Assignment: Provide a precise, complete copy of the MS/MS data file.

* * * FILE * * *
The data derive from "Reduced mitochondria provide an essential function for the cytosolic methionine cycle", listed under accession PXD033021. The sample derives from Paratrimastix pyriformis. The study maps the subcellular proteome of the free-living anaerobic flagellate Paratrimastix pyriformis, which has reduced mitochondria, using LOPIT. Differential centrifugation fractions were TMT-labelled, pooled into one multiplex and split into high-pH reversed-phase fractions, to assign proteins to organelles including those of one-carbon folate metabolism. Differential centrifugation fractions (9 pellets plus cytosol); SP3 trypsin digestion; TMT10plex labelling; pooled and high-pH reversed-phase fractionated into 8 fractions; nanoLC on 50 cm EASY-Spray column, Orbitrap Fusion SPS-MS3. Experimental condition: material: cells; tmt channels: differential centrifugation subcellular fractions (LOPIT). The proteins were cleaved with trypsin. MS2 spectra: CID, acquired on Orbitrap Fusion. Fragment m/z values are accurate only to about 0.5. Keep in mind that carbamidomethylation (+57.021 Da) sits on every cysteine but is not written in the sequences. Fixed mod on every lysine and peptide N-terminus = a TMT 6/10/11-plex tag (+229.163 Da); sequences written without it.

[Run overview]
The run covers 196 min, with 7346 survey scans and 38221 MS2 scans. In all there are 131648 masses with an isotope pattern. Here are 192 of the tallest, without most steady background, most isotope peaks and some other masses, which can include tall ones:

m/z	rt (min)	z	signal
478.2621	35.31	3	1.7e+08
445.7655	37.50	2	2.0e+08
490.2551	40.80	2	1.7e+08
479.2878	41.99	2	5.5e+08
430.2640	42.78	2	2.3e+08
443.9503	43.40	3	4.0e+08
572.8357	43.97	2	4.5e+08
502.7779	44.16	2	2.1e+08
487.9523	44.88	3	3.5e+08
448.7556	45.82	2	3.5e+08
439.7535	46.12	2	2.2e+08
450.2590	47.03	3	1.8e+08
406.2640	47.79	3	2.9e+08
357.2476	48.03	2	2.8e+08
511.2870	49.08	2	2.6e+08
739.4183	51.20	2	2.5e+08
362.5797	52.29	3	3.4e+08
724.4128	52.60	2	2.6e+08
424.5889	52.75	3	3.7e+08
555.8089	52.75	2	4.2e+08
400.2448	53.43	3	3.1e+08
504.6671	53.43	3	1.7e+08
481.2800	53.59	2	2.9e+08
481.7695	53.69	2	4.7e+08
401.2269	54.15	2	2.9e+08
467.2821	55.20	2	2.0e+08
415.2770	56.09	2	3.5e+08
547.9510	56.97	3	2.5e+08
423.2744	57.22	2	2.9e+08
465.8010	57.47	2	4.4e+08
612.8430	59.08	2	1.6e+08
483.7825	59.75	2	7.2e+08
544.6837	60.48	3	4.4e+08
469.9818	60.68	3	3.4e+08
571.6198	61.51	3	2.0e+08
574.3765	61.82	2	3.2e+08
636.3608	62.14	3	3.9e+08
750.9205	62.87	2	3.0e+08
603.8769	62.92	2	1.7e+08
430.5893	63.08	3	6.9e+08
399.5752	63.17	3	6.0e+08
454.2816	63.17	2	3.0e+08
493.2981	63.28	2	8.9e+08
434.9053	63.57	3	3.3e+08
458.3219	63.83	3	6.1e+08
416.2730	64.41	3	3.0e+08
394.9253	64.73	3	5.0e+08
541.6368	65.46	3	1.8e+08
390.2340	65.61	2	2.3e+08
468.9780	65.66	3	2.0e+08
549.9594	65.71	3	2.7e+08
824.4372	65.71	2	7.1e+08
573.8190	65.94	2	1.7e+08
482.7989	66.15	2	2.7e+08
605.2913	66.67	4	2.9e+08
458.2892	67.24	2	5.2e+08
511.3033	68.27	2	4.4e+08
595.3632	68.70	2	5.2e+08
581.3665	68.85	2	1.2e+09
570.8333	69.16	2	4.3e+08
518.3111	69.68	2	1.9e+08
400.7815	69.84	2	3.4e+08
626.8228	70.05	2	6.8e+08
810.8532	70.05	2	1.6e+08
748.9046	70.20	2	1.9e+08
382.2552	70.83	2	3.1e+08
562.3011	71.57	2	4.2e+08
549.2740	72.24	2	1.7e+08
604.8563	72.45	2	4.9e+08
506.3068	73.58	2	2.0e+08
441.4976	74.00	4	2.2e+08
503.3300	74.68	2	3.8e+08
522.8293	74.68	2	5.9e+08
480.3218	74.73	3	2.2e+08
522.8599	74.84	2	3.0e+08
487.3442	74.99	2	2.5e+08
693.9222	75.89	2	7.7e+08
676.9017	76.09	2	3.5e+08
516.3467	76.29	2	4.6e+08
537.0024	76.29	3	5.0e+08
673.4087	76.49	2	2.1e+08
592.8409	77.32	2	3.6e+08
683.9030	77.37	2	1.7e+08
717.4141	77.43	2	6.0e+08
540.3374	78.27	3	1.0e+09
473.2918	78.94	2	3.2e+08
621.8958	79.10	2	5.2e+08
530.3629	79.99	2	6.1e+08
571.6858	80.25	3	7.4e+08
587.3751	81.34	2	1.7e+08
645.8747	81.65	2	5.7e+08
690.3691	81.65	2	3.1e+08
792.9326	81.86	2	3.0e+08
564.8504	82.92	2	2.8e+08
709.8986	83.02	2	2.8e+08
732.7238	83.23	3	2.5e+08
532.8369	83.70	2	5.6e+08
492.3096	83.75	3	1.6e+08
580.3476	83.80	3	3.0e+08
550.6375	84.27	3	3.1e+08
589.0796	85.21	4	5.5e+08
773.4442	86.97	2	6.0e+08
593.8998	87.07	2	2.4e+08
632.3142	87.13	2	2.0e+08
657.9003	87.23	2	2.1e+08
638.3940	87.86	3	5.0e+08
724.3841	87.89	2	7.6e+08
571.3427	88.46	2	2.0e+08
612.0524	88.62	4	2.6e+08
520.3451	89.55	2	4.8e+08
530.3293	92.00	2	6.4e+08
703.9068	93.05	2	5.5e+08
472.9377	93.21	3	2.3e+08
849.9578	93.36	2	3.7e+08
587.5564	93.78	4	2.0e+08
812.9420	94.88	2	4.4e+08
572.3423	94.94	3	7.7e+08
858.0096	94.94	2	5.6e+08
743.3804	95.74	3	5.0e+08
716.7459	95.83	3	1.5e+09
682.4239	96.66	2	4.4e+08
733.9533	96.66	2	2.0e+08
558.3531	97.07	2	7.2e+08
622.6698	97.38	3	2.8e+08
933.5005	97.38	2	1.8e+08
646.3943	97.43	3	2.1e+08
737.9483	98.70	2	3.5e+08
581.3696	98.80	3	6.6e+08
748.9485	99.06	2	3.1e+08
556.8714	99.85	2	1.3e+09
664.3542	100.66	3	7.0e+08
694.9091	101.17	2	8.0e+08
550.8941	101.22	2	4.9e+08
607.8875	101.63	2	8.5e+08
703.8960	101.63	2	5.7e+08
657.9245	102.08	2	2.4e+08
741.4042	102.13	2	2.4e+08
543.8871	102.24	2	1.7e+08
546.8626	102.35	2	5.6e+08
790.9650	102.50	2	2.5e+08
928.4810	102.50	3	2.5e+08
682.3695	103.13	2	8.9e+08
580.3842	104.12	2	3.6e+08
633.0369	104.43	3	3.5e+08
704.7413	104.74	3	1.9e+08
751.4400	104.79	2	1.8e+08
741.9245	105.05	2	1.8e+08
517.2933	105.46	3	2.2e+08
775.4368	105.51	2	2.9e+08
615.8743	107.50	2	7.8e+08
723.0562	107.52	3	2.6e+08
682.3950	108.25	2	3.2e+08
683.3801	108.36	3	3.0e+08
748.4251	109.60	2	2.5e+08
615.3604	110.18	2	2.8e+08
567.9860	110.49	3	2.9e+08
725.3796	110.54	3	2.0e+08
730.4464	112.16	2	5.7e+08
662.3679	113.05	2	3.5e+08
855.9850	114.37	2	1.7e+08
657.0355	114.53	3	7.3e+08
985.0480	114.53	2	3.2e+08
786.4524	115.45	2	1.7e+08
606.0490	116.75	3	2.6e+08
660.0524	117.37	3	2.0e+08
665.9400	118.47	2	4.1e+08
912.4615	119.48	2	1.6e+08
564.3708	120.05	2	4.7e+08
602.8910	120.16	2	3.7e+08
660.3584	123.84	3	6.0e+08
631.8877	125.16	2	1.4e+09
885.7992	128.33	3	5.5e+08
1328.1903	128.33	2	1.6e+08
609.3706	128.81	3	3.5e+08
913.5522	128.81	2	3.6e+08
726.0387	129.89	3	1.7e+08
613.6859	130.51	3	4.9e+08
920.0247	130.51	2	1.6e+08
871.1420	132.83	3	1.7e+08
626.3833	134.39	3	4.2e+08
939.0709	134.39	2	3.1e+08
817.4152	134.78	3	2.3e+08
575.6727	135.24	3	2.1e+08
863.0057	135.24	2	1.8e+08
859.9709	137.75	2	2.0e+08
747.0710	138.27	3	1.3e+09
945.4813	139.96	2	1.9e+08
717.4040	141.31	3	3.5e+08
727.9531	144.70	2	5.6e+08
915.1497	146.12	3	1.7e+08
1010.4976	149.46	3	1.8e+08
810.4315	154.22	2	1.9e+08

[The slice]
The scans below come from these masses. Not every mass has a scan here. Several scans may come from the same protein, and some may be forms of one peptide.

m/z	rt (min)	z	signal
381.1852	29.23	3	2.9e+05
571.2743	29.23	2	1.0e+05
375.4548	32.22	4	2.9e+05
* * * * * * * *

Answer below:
The data derive from "Reduced mitochondria provide an essential function for the cytosolic methionine cycle", listed under accession PXD033021. The sample derives from Paratrimastix pyriformis. The study maps the subcellular proteome of the free-living anaerobic flagellate Paratrimastix pyriformis, which has reduced mitochondria, using LOPIT. Differential centrifugation fractions were TMT-labelled, pooled into one multiplex and split into high-pH reversed-phase fractions, to assign proteins to organelles including those of one-carbon folate metabolism. Differential centrifugation fractions (9 pellets plus cytosol); SP3 trypsin digestion; TMT10plex labelling; pooled and high-pH reversed-phase fractionated into 8 fractions; nanoLC on 50 cm EASY-Spray column, Orbitrap Fusion SPS-MS3. Experimental condition: material: cells; tmt channels: differential centrifugation subcellular fractions (LOPIT). The proteins were cleaved with trypsin. MS2 spectra: CID, acquired on Orbitrap Fusion. Fragment m/z values are accurate only to about 0.5. Keep in mind that carbamidomethylation (+57.021 Da) sits on every cysteine but is not written in the sequences. Fixed mod on every lysine and peptide N-terminus = a TMT 6/10/11-plex tag (+229.163 Da); sequences written without it.

[Run overview]
The run covers 196 min, with 7346 survey scans and 38221 MS2 scans. In all there are 131648 masses with an isotope pattern. Here are 192 of the tallest, without most steady background, most isotope peaks and some other masses, which can include tall ones:

m/z	rt (min)	z	signal
478.2621	35.31	3	1.7e+08
445.7655	37.50	2	2.0e+08
490.2551	40.80	2	1.7e+08
479.2878	41.99	2	5.5e+08
430.2640	42.78	2	2.3e+08
443.9503	43.40	3	4.0e+08
572.8357	43.97	2	4.5e+08
502.7779	44.16	2	2.1e+08
487.9523	44.88	3	3.5e+08
448.7556	45.82	2	3.5e+08
439.7535	46.12	2	2.2e+08
450.2590	47.03	3	1.8e+08
406.2640	47.79	3	2.9e+08
357.2476	48.03	2	2.8e+08
511.2870	49.08	2	2.6e+08
739.4183	51.20	2	2.5e+08
362.5797	52.29	3	3.4e+08
724.4128	52.60	2	2.6e+08
424.5889	52.75	3	3.7e+08
555.8089	52.75	2	4.2e+08
400.2448	53.43	3	3.1e+08
504.6671	53.43	3	1.7e+08
481.2800	53.59	2	2.9e+08
481.7695	53.69	2	4.7e+08
401.2269	54.15	2	2.9e+08
467.2821	55.20	2	2.0e+08
415.2770	56.09	2	3.5e+08
547.9510	56.97	3	2.5e+08
423.2744	57.22	2	2.9e+08
465.8010	57.47	2	4.4e+08
612.8430	59.08	2	1.6e+08
483.7825	59.75	2	7.2e+08
544.6837	60.48	3	4.4e+08
469.9818	60.68	3	3.4e+08
571.6198	61.51	3	2.0e+08
574.3765	61.82	2	3.2e+08
636.3608	62.14	3	3.9e+08
750.9205	62.87	2	3.0e+08
603.8769	62.92	2	1.7e+08
430.5893	63.08	3	6.9e+08
399.5752	63.17	3	6.0e+08
454.2816	63.17	2	3.0e+08
493.2981	63.28	2	8.9e+08
434.9053	63.57	3	3.3e+08
458.3219	63.83	3	6.1e+08
416.2730	64.41	3	3.0e+08
394.9253	64.73	3	5.0e+08
541.6368	65.46	3	1.8e+08
390.2340	65.61	2	2.3e+08
468.9780	65.66	3	2.0e+08
549.9594	65.71	3	2.7e+08
824.4372	65.71	2	7.1e+08
573.8190	65.94	2	1.7e+08
482.7989	66.15	2	2.7e+08
605.2913	66.67	4	2.9e+08
458.2892	67.24	2	5.2e+08
511.3033	68.27	2	4.4e+08
595.3632	68.70	2	5.2e+08
581.3665	68.85	2	1.2e+09
570.8333	69.16	2	4.3e+08
518.3111	69.68	2	1.9e+08
400.7815	69.84	2	3.4e+08
626.8228	70.05	2	6.8e+08
810.8532	70.05	2	1.6e+08
748.9046	70.20	2	1.9e+08
382.2552	70.83	2	3.1e+08
562.3011	71.57	2	4.2e+08
549.2740	72.24	2	1.7e+08
604.8563	72.45	2	4.9e+08
506.3068	73.58	2	2.0e+08
441.4976	74.00	4	2.2e+08
503.3300	74.68	2	3.8e+08
522.8293	74.68	2	5.9e+08
480.3218	74.73	3	2.2e+08
522.8599	74.84	2	3.0e+08
487.3442	74.99	2	2.5e+08
693.9222	75.89	2	7.7e+08
676.9017	76.09	2	3.5e+08
516.3467	76.29	2	4.6e+08
537.0024	76.29	3	5.0e+08
673.4087	76.49	2	2.1e+08
592.8409	77.32	2	3.6e+08
683.9030	77.37	2	1.7e+08
717.4141	77.43	2	6.0e+08
540.3374	78.27	3	1.0e+09
473.2918	78.94	2	3.2e+08
621.8958	79.10	2	5.2e+08
530.3629	79.99	2	6.1e+08
571.6858	80.25	3	7.4e+08
587.3751	81.34	2	1.7e+08
645.8747	81.65	2	5.7e+08
690.3691	81.65	2	3.1e+08
792.9326	81.86	2	3.0e+08
564.8504	82.92	2	2.8e+08
709.8986	83.02	2	2.8e+08
732.7238	83.23	3	2.5e+08
532.8369	83.70	2	5.6e+08
492.3096	83.75	3	1.6e+08
580.3476	83.80	3	3.0e+08
550.6375	84.27	3	3.1e+08
589.0796	85.21	4	5.5e+08
773.4442	86.97	2	6.0e+08
593.8998	87.07	2	2.4e+08
632.3142	87.13	2	2.0e+08
657.9003	87.23	2	2.1e+08
638.3940	87.86	3	5.0e+08
724.3841	87.89	2	7.6e+08
571.3427	88.46	2	2.0e+08
612.0524	88.62	4	2.6e+08
520.3451	89.55	2	4.8e+08
530.3293	92.00	2	6.4e+08
703.9068	93.05	2	5.5e+08
472.9377	93.21	3	2.3e+08
849.9578	93.36	2	3.7e+08
587.5564	93.78	4	2.0e+08
812.9420	94.88	2	4.4e+08
572.3423	94.94	3	7.7e+08
858.0096	94.94	2	5.6e+08
743.3804	95.74	3	5.0e+08
716.7459	95.83	3	1.5e+09
682.4239	96.66	2	4.4e+08
733.9533	96.66	2	2.0e+08
558.3531	97.07	2	7.2e+08
622.6698	97.38	3	2.8e+08
933.5005	97.38	2	1.8e+08
646.3943	97.43	3	2.1e+08
737.9483	98.70	2	3.5e+08
581.3696	98.80	3	6.6e+08
748.9485	99.06	2	3.1e+08
556.8714	99.85	2	1.3e+09
664.3542	100.66	3	7.0e+08
694.9091	101.17	2	8.0e+08
550.8941	101.22	2	4.9e+08
607.8875	101.63	2	8.5e+08
703.8960	101.63	2	5.7e+08
657.9245	102.08	2	2.4e+08
741.4042	102.13	2	2.4e+08
543.8871	102.24	2	1.7e+08
546.8626	102.35	2	5.6e+08
790.9650	102.50	2	2.5e+08
928.4810	102.50	3	2.5e+08
682.3695	103.13	2	8.9e+08
580.3842	104.12	2	3.6e+08
633.0369	104.43	3	3.5e+08
704.7413	104.74	3	1.9e+08
751.4400	104.79	2	1.8e+08
741.9245	105.05	2	1.8e+08
517.2933	105.46	3	2.2e+08
775.4368	105.51	2	2.9e+08
615.8743	107.50	2	7.8e+08
723.0562	107.52	3	2.6e+08
682.3950	108.25	2	3.2e+08
683.3801	108.36	3	3.0e+08
748.4251	109.60	2	2.5e+08
615.3604	110.18	2	2.8e+08
567.9860	110.49	3	2.9e+08
725.3796	110.54	3	2.0e+08
730.4464	112.16	2	5.7e+08
662.3679	113.05	2	3.5e+08
855.9850	114.37	2	1.7e+08
657.0355	114.53	3	7.3e+08
985.0480	114.53	2	3.2e+08
786.4524	115.45	2	1.7e+08
606.0490	116.75	3	2.6e+08
660.0524	117.37	3	2.0e+08
665.9400	118.47	2	4.1e+08
912.4615	119.48	2	1.6e+08
564.3708	120.05	2	4.7e+08
602.8910	120.16	2	3.7e+08
660.3584	123.84	3	6.0e+08
631.8877	125.16	2	1.4e+09
885.7992	128.33	3	5.5e+08
1328.1903	128.33	2	1.6e+08
609.3706	128.81	3	3.5e+08
913.5522	128.81	2	3.6e+08
726.0387	129.89	3	1.7e+08
613.6859	130.51	3	4.9e+08
920.0247	130.51	2	1.6e+08
871.1420	132.83	3	1.7e+08
626.3833	134.39	3	4.2e+08
939.0709	134.39	2	3.1e+08
817.4152	134.78	3	2.3e+08
575.6727	135.24	3	2.1e+08
863.0057	135.24	2	1.8e+08
859.9709	137.75	2	2.0e+08
747.0710	138.27	3	1.3e+09
945.4813	139.96	2	1.9e+08
717.4040	141.31	3	3.5e+08
727.9531	144.70	2	5.6e+08
915.1497	146.12	3	1.7e+08
1010.4976	149.46	3	1.8e+08
810.4315	154.22	2	1.9e+08

[The slice]
The scans below come from these masses. Not every mass has a scan here. Several scans may come from the same protein, and some may be forms of one peptide.

m/z	rt (min)	z	signal
381.1852	29.23	3	2.9e+05
571.2743	29.23	2	1.0e+05
375.4548	32.22	4	2.9e+05